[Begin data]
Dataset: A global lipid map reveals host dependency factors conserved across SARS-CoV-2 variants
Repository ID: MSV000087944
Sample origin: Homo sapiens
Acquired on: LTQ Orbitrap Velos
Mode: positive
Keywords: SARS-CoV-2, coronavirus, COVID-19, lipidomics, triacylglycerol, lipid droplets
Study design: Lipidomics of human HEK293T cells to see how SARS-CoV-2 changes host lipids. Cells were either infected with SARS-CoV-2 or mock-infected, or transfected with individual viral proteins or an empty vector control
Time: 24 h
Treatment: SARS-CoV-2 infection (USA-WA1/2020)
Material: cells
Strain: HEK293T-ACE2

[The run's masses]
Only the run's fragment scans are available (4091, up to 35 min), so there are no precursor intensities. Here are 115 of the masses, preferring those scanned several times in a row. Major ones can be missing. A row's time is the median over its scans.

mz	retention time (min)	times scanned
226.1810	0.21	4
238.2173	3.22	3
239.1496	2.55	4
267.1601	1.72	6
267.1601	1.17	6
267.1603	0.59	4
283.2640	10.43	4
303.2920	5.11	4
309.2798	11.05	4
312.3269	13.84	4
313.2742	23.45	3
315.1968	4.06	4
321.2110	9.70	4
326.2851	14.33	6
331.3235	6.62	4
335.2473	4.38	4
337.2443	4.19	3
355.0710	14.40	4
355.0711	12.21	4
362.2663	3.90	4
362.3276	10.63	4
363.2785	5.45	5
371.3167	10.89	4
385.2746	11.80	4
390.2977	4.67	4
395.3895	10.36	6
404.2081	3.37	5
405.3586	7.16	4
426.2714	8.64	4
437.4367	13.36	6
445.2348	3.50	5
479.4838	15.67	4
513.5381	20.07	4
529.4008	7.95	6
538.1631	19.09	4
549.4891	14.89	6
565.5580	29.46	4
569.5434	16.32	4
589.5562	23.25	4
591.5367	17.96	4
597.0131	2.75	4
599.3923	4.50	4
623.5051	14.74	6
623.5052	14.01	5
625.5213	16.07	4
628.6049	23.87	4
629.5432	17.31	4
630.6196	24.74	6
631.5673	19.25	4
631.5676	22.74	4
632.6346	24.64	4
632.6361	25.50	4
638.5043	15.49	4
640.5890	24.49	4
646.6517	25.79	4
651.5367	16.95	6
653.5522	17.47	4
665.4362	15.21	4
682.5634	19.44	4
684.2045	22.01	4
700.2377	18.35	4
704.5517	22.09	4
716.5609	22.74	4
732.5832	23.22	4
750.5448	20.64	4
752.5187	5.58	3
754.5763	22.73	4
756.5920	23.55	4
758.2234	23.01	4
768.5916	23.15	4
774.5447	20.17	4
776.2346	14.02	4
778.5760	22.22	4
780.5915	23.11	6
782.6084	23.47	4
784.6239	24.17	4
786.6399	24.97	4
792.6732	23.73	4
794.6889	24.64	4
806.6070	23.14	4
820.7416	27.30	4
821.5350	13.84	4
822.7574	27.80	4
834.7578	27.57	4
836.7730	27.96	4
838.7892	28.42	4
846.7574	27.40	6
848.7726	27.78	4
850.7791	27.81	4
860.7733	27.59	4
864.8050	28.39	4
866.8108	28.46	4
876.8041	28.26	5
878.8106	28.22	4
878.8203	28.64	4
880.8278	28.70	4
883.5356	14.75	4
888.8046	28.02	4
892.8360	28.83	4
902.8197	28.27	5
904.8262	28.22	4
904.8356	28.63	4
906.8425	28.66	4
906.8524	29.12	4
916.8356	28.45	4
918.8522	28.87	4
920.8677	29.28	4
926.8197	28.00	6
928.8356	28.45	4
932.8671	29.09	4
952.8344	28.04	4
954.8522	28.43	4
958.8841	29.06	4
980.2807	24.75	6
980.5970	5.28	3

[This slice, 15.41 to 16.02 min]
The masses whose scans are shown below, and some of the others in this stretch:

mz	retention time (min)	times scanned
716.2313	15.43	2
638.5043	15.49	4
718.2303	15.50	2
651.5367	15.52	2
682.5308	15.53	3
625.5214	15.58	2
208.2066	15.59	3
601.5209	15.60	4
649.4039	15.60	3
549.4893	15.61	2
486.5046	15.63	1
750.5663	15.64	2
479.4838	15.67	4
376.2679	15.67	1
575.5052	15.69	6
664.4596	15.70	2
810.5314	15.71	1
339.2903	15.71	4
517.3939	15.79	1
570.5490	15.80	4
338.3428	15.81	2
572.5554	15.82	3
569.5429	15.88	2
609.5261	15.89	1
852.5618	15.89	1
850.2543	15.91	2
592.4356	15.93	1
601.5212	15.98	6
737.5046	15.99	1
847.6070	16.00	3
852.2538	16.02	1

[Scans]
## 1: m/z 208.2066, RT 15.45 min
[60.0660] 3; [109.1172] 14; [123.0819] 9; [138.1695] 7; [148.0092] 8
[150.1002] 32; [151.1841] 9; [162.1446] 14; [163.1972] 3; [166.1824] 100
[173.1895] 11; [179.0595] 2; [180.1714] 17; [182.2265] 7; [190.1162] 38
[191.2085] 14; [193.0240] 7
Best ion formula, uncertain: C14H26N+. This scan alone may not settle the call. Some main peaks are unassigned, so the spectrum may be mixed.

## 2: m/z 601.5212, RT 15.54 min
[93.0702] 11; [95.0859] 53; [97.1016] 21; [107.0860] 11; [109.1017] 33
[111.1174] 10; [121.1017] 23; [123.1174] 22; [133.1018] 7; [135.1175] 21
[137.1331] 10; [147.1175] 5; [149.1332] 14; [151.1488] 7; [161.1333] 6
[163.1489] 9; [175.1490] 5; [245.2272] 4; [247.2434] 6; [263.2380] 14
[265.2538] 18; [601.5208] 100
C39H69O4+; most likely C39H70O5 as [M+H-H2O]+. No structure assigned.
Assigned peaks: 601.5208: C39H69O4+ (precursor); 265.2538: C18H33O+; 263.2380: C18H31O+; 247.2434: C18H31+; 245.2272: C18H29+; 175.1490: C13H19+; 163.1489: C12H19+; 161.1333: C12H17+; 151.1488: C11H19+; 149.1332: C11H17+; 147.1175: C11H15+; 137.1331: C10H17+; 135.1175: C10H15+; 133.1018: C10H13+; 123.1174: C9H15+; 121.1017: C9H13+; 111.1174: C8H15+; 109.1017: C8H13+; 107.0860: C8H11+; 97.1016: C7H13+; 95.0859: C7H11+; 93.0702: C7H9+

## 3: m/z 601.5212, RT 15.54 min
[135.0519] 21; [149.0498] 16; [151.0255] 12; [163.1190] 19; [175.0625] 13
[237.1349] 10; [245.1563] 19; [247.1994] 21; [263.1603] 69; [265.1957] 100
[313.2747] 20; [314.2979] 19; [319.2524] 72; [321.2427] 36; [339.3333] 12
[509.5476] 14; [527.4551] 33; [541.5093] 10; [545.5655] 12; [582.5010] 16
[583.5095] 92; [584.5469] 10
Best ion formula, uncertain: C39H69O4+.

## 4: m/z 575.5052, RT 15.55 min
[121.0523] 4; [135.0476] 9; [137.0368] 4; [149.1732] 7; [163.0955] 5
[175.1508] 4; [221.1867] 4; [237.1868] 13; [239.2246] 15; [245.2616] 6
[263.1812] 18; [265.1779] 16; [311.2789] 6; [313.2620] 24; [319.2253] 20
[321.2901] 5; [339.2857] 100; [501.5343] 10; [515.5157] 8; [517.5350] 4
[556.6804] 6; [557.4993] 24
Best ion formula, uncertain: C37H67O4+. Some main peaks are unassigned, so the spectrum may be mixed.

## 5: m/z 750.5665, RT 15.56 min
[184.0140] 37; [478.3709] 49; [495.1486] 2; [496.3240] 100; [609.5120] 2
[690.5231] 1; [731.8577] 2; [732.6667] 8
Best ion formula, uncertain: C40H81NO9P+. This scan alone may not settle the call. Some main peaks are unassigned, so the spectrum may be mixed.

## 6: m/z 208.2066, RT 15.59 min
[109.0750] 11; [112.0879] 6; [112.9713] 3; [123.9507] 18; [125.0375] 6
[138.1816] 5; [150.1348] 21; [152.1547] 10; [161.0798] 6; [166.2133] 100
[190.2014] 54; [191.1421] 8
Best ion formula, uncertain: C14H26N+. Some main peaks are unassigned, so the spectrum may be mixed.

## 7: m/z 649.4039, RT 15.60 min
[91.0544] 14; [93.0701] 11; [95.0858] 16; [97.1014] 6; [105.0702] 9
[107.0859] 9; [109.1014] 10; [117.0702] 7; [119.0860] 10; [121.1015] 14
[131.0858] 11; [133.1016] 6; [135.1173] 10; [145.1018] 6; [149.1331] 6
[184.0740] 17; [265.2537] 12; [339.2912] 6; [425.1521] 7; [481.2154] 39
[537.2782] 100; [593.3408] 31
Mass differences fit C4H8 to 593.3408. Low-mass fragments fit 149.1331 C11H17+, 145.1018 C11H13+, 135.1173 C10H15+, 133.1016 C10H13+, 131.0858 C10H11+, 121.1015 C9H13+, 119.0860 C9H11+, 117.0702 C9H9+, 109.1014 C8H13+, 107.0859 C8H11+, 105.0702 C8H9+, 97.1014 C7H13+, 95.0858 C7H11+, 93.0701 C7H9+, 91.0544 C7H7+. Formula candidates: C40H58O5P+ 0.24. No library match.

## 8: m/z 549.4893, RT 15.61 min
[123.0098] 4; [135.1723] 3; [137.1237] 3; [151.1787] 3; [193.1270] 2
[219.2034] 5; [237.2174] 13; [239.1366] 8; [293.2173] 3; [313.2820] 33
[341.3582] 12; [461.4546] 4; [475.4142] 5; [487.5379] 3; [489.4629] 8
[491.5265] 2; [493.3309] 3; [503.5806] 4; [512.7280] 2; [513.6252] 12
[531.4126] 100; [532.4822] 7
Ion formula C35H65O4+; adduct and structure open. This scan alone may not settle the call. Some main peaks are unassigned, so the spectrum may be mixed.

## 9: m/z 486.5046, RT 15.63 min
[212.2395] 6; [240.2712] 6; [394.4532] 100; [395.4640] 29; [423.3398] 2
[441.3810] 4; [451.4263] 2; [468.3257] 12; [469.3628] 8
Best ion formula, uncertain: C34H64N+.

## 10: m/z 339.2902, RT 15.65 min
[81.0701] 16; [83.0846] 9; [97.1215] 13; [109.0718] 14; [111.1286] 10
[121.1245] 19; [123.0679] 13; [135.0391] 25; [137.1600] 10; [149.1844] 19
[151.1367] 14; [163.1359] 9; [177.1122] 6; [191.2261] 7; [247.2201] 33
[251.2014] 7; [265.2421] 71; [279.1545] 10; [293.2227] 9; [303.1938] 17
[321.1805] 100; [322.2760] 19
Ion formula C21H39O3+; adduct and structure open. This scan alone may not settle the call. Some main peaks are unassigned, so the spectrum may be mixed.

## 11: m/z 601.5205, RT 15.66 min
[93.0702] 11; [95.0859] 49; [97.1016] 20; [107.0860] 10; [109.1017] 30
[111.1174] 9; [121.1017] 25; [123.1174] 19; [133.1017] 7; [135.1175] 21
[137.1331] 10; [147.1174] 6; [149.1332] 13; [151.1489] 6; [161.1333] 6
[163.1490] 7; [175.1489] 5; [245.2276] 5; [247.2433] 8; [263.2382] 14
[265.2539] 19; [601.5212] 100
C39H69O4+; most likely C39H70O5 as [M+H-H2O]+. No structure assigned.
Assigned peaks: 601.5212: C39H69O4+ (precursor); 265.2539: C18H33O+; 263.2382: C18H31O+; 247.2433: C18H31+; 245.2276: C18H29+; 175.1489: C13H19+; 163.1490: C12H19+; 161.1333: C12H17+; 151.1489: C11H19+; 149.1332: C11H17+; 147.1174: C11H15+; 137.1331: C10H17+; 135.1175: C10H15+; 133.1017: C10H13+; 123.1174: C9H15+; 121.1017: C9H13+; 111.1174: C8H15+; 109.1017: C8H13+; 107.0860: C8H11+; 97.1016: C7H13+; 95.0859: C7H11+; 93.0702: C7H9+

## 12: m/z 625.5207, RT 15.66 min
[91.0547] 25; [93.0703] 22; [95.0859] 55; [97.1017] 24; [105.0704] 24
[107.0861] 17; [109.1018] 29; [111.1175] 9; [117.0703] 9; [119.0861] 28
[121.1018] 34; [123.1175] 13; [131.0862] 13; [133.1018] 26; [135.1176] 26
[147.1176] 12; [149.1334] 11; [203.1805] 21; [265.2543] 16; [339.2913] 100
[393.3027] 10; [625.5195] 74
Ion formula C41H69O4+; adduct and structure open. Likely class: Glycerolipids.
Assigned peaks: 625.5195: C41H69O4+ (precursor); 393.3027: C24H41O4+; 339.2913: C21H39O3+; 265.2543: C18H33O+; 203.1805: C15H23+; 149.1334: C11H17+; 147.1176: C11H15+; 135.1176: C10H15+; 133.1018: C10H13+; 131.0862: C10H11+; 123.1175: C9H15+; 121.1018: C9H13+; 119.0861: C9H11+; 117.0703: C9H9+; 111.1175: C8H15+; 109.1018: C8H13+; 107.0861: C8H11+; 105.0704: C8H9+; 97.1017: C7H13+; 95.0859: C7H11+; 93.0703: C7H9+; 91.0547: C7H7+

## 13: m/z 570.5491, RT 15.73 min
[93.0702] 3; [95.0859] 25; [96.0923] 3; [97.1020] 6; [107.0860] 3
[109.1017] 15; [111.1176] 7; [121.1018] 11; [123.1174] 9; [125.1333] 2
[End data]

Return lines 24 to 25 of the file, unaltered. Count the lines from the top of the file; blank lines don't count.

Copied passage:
312.3269	13.84	4
313.2742	23.45	3